People have already talked about iPhone 4/iPad performance against the iPhone 3GS not looking good due to the Retina Display, but I wonder why the gap closes in the OpenGL ES 1.1 results? Perhaps the iPhone 3GS is bandwidth or CPU bound in the simpler OpenGL ES 1.1 test vs. the iPhone 4/iPad being shader and ROP bound in the OpenGL ES 2.0 test? It's interesting that the iPhone 4/iPad seem to overtake a few Android phones in the OpenGL ES 1.1 test which probably indicates different levels of OpenGL ES stack and driver optimizations.

    Personally, I think it would be useful to supplement the raw results with comparisons normalized to the device resolution. This will give an indication of raw GPU power and level of OpenGL ES stack and driver optimization between devices. This is especially useful to compare progress between Android devices running different OS versions.

    As well, for the iPhone 4, these results give credence to the suggestion that in some cases it might be beneficial to stick with the 480x320 resolution but implement AA rather than go 960x480. The iPhone 4's 64-bit memory controller with double the memory bandwidth should be very helpful in making AA viable and sticking with a common 480x320 resolution should allow a common code path between 3rd gen and 4th gen devices which is also tempting for developers.
  • ltcommanderdata - Friday, December 17, 2010 - link

    Oh, I don't suppose the OpenGL ES 1.1 test can be run on the previous MBX Lite based devices? It would give an interesting point of comparison of how much progress has been made in the last 2 years.
  • madmongoose - Friday, December 17, 2010 - link

    How is it a fair comparison if u compare each with its own native resolution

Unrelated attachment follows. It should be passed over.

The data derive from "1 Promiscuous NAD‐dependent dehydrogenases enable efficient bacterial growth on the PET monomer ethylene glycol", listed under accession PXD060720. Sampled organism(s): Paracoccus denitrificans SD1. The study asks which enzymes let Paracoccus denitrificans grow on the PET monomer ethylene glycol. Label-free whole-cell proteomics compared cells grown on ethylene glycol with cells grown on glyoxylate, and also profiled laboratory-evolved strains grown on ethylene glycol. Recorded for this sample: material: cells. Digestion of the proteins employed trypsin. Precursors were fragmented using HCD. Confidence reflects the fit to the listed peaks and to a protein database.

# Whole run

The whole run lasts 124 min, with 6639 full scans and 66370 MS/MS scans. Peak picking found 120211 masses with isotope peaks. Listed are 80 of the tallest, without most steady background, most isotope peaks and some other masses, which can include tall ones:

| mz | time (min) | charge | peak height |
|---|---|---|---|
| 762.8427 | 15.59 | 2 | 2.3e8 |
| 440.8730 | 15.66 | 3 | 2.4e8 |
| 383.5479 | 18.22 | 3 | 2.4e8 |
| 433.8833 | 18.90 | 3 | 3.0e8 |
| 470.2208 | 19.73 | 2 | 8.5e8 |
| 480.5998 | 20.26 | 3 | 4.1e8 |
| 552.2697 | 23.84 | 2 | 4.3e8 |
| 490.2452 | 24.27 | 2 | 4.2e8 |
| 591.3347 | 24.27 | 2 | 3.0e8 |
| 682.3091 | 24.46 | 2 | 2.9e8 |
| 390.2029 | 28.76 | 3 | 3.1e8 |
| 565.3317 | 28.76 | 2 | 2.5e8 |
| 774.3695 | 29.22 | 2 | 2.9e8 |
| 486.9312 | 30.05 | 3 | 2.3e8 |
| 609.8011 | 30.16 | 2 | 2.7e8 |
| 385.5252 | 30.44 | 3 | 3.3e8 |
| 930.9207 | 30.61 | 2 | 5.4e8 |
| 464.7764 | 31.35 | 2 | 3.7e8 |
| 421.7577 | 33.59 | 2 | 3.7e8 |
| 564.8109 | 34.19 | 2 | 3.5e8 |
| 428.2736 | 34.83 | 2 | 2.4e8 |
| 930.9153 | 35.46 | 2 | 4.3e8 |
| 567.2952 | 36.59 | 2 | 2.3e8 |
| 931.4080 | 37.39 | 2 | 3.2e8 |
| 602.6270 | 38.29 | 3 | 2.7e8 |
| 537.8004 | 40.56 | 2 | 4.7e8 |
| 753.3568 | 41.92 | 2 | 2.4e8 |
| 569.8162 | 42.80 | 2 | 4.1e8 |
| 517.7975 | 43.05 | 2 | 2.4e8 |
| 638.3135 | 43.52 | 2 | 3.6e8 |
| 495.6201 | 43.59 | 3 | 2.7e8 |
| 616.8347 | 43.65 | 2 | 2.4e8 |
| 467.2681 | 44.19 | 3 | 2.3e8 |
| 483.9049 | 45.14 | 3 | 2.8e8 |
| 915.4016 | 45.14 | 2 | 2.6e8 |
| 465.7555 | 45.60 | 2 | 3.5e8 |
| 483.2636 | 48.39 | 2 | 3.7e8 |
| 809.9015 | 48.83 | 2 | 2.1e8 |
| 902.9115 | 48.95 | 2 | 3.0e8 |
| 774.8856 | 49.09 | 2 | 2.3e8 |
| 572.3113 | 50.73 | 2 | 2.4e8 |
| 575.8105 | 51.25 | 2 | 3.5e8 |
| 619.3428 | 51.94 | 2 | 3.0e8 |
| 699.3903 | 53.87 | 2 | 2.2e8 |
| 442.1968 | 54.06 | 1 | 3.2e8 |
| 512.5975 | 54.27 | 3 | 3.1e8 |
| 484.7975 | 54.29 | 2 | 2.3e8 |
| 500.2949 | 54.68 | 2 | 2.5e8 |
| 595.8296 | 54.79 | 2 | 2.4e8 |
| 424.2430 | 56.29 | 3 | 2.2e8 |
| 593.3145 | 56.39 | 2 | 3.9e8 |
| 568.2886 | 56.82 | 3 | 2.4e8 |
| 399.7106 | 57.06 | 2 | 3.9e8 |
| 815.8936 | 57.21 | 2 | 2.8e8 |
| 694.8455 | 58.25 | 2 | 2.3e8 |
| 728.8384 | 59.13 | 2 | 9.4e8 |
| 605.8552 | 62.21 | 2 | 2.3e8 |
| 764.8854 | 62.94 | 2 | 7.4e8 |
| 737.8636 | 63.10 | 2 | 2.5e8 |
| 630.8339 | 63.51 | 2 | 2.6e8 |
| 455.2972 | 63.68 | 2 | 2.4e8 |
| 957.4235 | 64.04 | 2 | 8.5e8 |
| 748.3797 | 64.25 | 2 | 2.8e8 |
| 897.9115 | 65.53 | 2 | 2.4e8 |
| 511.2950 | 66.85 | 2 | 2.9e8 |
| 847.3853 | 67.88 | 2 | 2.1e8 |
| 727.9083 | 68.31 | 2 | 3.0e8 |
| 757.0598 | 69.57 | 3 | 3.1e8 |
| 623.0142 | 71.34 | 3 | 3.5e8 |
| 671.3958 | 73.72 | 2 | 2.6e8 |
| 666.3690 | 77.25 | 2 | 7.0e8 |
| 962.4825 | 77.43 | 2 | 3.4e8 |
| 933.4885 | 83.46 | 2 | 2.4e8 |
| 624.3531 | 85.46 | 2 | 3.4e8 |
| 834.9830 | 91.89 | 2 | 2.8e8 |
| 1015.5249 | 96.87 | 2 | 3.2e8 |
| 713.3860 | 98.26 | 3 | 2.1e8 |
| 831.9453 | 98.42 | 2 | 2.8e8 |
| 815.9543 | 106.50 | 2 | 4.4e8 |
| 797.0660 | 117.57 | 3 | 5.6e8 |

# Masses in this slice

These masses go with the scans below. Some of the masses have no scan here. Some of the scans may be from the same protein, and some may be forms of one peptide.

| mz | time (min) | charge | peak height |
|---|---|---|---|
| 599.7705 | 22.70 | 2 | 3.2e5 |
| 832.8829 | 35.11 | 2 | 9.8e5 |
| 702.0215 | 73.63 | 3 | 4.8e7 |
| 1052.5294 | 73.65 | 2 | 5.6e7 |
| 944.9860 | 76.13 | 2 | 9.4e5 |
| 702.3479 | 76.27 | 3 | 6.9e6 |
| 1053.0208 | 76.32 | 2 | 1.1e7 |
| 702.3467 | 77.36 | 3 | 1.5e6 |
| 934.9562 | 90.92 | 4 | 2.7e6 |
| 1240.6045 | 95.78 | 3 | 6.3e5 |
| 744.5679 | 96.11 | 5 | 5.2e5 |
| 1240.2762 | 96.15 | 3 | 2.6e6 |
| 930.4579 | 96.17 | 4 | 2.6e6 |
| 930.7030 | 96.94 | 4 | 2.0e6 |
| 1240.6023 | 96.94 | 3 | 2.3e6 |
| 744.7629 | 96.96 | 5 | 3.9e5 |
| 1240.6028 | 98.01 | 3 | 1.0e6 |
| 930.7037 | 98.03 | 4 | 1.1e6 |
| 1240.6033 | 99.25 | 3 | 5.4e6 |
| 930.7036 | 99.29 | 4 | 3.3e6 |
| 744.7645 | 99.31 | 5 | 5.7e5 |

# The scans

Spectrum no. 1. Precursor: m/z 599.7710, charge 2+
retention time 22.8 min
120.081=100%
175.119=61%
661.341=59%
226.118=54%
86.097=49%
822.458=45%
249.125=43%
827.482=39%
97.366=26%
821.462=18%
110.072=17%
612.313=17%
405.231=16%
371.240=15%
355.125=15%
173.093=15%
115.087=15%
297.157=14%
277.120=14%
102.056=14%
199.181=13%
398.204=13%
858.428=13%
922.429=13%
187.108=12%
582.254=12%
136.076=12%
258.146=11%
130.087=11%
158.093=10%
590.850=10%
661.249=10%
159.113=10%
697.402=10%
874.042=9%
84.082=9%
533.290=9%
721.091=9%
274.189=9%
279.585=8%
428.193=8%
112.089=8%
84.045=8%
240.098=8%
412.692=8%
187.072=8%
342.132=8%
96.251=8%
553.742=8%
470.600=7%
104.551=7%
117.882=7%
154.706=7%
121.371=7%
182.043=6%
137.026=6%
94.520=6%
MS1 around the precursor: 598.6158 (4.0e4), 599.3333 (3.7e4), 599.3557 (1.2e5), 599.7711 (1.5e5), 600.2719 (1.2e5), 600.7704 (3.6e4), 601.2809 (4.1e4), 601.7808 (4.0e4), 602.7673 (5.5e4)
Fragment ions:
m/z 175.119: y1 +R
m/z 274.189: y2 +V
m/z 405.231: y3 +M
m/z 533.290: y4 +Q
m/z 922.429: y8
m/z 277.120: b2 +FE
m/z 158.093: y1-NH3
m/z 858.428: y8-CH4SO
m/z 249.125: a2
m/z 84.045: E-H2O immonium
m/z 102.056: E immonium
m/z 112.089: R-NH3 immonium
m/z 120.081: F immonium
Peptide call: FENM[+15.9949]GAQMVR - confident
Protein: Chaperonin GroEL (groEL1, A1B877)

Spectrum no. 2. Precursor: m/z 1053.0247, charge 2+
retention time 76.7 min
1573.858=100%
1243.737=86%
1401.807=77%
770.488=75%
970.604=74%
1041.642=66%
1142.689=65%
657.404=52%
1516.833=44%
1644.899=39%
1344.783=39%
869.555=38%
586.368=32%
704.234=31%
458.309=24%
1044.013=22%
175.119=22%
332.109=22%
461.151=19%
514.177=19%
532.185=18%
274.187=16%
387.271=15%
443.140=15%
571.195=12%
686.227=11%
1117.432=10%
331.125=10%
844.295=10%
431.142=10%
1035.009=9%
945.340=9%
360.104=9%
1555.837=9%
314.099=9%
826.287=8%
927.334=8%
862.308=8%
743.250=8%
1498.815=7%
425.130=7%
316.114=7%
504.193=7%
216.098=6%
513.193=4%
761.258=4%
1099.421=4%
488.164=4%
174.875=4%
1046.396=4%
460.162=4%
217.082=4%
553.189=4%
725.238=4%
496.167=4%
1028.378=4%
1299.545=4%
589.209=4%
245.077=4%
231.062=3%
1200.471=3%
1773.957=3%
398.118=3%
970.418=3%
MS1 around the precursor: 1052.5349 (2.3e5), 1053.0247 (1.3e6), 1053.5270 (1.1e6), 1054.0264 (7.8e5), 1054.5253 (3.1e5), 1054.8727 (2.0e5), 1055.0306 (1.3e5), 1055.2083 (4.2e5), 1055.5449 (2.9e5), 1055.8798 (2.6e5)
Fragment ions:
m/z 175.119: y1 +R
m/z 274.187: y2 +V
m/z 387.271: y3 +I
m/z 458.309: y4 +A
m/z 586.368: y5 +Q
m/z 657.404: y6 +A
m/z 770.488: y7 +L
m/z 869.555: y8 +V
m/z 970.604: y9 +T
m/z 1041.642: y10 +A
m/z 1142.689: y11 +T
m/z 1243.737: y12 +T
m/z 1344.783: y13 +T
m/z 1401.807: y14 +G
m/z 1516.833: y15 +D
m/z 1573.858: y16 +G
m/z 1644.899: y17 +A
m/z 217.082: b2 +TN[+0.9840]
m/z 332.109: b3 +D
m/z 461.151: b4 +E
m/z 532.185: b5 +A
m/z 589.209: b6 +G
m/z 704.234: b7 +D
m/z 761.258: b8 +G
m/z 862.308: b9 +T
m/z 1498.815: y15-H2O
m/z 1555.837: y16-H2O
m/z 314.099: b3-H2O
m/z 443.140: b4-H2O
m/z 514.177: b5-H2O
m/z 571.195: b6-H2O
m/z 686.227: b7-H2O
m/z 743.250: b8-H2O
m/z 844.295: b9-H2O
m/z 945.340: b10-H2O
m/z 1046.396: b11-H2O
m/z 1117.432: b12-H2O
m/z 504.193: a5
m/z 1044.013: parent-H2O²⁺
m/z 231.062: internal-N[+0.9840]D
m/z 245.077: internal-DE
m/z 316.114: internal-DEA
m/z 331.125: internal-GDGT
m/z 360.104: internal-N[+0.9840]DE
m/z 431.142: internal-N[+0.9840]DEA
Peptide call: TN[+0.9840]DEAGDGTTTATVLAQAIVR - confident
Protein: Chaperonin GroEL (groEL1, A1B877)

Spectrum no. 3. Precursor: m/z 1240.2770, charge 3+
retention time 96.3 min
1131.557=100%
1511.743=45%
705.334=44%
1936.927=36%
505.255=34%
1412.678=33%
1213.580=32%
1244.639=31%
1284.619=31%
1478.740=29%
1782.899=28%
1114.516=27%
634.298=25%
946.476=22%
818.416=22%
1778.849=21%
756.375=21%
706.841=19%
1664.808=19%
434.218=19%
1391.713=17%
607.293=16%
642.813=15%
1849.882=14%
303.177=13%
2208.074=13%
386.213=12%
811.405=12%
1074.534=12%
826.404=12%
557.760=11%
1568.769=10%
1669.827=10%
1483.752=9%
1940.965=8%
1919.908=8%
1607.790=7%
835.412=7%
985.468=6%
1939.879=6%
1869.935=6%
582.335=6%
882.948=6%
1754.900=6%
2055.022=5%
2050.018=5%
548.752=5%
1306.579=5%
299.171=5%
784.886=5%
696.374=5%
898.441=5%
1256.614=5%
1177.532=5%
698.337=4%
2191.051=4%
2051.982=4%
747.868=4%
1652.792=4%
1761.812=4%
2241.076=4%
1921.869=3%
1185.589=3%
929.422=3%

Shouldn't they be tested at one low resolution that hopefully all support ?
  • DeathReborn - Friday, December 17, 2010 - link

    This site lists loads of scores across various devices.


    The Malata Zpad is the Tegra 2 device listed on there, hopefully some Advent Vega's (also Tegra 2) will be on it soon.
  • sarge78 - Saturday, December 18, 2010 - link

    Looks like a pure GPU benchmark to me, I get the same results from going from 800Mhz all the way to 1.3Ghz (OMAP 36xx/SGX530)
  • DesktopMan - Saturday, December 18, 2010 - link

    Would have liked to see HTC Desire in these charts as it's very popular, at least here in Europe. Also, the correct name for Samsung Fascinate is Samsung I9000 Galaxy S as Fascinate is just a re-branded version for Verizon and a name completely unknown to global readers.
  • Spazweasel - Monday, December 20, 2010 - link

    A closer look:

    Obviously, the number of pixels in the screen matters a great deal. I've calculated the number of pixels on the screen, and using the performance data given have calculated the number of megapixels per second the phones in question can push:

    SamsungFascinate SGX540 8.2
    GoogleNexusS SGX540 8
    TMobileG2 Adreno205 6.6
    TMobileMyTouch4G Adreno205 6.2
    AppleIPhone4 SGX535 3.6
    AppleIPad SGC535 3.6
    NokiaN900 SGX530 2.8
    MotorolaDroid SGX530 2.8
    HTCEvo4G Adreno200 2.8
    NexusOne Adreno200 2.7
    AppleIPhone3GS SGX535 2.2
    LGOptimusOne Adreno200 1.5

    GoogleNexusS SGX540 16
    SamsungFascinate SGX540 15.6
    AppleIPhone4 SGX535 9.9
    AppleIPad SGX535 9.9
    TMobileMyTouch4G Adreno205 9.6
    TMobileG2 Adreno205 9.4
    NokiaN900 SGX530 4.9
    MotorolaDroid SGX530 4.6
    AppleIPhone3GS SGX535 3.7
    HTCEvo4G Adreno200 2.2
    NexusOne Adreno200 2.2
    LGOptimusOne Adreno200 1.3

    The clear winners are the Fascinate and Nexus S. The next best are the Apple iPhone4 and iPad on the Pro benchmark, while on the Egypt benchmark the TMobile products are third and fourth.

    CPU matters hugely (compare iPhone 3GS, 4, iPad, same GPU, different CPU), but the scaling is much greater on the Pro benchmark (better CPU gives almost 3x the megapixels per second) than on the Egypt benchmark (about 1.7x).

    Resolution comes at a price in framerate. But you're Anandtech readers, you knew that. Right?
  • sarge78 - Monday, December 20, 2010 - link

    Doesn't the iPad/iP4 SGX535 run @ ~200Mhz? Almost twice the 110Mhz of the 3GS... (Largely due to the die shrink)